Purpose of review: Active surveillance is close follow-up of neoplasms, with predetermined intervention triggers. We systematically reviewed the published English language literature on primary active surveillance of low-risk papillary thyroid cancer (PTC).
Recent findings: We searched seven electronic databases (1980-2015), supplemented with a hand search. Two reviewers independently screened 1715 citations and reviewed 32 full-text papers, ultimately including two papers. Data were independently abstracted. There were two Japanese single-center, single-arm studies reporting on 1235 and 322 patients with PTC microcarcinoma (primary ≤1 cm in diameter) confined to the thyroid. Mean study follow-up was of 5.0 and 6.5 years, respectively. Disease triggers for thyroidectomy included progression of the primary tumor or incident metastatic disease. The rates of thyroidectomy were 15.5% (191/1235) and 8.7% (28/322) in respective studies. The incidence of primary tumor enlargement ≥3 mm in maximal diameter was 4.6% (58/1235) and 5.0% (16/322). The incidence of nodal metastases was 1.5% (19/1235) and 0.9% (3/322). There were neither reports of PTC-related death nor development of distant metastatic disease. Quality of life, psychosocial health, and economic outcomes were not reported.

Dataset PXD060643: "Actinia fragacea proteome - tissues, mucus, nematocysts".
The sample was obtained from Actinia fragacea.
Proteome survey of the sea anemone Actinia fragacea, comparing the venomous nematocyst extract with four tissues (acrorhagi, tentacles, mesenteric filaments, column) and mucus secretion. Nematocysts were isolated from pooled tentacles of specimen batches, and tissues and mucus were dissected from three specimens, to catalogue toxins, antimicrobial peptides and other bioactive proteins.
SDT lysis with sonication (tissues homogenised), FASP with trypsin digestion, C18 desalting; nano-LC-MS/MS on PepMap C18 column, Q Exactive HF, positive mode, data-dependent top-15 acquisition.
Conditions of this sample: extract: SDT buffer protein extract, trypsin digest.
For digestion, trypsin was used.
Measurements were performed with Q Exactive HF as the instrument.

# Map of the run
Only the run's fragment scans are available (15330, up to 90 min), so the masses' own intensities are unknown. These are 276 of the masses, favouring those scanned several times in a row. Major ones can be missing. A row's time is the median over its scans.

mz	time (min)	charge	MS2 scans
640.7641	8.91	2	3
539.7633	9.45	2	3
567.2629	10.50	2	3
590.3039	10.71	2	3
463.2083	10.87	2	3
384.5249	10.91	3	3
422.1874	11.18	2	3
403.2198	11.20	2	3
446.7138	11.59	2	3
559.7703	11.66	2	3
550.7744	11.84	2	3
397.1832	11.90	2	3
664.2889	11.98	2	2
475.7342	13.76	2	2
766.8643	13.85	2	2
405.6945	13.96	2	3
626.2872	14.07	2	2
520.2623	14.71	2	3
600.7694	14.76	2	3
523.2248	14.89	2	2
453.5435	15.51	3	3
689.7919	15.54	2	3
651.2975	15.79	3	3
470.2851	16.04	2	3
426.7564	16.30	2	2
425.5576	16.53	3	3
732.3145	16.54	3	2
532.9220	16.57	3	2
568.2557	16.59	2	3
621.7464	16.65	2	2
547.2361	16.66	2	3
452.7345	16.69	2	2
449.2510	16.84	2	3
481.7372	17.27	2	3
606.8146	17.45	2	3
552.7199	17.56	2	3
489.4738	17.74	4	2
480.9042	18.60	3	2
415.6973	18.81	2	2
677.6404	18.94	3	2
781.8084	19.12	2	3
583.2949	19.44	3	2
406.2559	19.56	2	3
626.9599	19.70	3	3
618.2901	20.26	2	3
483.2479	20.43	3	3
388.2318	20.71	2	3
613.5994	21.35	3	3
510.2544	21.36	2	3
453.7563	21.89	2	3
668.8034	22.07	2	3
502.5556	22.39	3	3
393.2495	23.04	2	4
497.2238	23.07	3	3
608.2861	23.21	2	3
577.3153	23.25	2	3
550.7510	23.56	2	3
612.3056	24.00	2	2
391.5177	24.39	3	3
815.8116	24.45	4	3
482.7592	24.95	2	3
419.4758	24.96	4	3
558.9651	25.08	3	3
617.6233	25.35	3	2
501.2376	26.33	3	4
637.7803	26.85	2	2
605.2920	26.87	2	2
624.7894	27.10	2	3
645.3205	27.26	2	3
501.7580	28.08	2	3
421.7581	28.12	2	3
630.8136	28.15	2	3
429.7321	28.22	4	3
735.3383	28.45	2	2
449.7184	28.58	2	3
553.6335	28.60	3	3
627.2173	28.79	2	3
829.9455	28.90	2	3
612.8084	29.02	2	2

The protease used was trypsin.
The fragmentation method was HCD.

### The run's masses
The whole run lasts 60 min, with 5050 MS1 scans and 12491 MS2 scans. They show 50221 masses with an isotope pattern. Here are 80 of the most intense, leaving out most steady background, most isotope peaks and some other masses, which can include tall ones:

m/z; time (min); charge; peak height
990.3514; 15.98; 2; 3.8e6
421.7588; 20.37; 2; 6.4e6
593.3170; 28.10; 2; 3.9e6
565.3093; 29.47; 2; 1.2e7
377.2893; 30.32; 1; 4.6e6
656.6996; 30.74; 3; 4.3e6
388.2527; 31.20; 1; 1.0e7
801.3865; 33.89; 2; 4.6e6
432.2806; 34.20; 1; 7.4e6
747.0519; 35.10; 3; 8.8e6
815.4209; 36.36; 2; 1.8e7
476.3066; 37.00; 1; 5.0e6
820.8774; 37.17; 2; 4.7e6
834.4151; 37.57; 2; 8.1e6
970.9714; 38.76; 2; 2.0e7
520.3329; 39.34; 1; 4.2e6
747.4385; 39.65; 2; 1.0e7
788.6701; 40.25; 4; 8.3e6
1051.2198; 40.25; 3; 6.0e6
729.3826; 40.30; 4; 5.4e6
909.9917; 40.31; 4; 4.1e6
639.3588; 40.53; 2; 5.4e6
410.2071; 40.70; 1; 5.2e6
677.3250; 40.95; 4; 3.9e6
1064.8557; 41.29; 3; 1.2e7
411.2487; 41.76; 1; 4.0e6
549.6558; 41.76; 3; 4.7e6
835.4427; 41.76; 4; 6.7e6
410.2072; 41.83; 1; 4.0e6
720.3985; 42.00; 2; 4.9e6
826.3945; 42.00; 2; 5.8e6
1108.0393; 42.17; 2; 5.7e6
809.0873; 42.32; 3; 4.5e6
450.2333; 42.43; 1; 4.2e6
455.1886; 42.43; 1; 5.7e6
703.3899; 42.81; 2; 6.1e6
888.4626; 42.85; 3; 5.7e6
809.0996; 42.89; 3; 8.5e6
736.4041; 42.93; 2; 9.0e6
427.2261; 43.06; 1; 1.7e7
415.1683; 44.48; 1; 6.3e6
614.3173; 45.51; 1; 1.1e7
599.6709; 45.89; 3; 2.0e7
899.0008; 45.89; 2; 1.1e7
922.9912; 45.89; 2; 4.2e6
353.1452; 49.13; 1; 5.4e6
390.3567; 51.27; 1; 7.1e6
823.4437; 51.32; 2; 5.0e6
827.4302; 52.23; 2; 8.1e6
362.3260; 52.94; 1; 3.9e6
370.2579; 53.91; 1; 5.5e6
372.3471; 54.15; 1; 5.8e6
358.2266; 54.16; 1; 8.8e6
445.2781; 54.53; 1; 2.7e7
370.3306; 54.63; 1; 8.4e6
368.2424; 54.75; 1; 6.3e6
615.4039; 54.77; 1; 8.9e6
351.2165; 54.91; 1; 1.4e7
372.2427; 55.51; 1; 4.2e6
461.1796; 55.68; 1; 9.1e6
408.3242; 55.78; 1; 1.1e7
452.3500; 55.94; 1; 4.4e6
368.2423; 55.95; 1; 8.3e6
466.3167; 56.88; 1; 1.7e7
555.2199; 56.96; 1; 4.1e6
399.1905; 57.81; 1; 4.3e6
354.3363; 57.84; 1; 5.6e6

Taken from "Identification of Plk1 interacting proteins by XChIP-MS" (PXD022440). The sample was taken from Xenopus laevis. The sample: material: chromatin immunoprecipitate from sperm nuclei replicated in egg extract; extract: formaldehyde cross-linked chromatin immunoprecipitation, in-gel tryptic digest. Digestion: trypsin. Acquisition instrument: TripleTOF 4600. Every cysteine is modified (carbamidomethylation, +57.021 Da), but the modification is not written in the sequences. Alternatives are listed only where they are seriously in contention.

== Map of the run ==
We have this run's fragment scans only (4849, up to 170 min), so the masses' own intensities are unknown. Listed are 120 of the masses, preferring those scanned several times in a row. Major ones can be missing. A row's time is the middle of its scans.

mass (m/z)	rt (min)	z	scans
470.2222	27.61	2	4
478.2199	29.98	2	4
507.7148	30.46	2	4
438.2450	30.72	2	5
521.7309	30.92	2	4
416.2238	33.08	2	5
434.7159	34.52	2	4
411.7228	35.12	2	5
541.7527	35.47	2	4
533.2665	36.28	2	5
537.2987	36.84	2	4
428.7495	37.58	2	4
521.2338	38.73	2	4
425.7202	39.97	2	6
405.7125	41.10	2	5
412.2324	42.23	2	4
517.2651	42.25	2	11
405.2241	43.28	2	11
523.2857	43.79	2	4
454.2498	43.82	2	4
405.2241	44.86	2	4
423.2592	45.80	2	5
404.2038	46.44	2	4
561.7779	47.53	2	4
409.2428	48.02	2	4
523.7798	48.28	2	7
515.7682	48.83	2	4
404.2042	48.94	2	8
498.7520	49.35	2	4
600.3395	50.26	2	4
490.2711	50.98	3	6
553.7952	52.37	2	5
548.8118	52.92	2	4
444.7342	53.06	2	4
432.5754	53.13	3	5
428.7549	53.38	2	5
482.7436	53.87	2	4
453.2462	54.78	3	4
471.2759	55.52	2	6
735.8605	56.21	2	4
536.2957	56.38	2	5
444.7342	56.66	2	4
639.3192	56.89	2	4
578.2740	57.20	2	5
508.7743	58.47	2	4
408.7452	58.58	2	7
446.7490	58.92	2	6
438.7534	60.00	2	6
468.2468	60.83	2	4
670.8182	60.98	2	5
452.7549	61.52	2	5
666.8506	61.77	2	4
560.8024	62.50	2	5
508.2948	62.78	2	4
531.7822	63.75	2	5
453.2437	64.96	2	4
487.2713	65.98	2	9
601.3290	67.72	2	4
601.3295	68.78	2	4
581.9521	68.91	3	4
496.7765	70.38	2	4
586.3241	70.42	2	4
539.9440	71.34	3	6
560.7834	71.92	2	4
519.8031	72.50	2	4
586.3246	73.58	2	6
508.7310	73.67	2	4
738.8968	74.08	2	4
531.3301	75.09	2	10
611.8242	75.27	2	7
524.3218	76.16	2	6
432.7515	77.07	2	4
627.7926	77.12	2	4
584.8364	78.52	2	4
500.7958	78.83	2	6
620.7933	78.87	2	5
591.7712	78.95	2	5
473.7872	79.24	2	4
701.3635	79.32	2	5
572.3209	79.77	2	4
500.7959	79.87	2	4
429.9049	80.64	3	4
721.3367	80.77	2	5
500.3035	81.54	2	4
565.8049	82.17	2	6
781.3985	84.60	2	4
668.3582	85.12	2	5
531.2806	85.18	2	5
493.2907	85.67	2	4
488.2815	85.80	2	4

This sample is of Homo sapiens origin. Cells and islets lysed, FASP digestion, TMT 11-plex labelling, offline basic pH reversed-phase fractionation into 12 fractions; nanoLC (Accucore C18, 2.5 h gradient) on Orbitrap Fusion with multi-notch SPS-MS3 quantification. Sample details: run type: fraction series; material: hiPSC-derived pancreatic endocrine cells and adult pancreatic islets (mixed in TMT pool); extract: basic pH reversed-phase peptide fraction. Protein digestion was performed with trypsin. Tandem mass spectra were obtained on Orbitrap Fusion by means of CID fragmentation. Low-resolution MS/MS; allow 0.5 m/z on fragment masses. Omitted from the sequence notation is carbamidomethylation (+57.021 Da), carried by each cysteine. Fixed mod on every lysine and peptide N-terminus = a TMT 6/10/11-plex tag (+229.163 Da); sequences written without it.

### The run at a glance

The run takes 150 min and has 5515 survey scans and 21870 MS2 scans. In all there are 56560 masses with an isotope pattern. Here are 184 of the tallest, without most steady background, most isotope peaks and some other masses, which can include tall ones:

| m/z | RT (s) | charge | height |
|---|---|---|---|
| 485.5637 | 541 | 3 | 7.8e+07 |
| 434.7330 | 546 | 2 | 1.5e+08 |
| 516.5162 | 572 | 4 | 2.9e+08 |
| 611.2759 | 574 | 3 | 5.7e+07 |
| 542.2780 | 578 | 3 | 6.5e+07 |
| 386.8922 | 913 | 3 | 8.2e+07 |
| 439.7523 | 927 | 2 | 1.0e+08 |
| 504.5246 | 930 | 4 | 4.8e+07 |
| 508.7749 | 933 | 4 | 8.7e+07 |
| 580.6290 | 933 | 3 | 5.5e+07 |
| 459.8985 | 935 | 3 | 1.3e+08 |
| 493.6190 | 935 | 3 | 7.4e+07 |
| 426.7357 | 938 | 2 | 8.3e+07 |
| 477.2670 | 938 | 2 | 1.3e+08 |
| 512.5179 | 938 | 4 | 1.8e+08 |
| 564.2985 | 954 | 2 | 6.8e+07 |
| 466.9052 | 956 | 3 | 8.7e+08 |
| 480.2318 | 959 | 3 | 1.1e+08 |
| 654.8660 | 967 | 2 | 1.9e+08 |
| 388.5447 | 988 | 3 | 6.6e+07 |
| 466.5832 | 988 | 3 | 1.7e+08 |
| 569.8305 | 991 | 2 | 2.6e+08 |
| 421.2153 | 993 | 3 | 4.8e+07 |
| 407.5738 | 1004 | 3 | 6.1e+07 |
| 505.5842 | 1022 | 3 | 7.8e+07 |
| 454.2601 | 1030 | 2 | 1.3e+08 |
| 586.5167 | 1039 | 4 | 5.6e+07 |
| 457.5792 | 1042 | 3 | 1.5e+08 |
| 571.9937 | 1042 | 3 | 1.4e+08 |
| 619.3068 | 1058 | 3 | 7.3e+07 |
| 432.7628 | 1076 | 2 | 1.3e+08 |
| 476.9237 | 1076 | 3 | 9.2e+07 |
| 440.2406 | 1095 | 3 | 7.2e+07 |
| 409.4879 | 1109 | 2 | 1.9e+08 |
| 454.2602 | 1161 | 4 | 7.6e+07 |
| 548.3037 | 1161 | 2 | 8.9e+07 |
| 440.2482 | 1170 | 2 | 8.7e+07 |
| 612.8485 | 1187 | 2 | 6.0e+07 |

Summary: In two Japanese single-arm studies, active surveillance of PTC microcarcinoma was relatively well tolerated; however, more long-term outcome research is needed.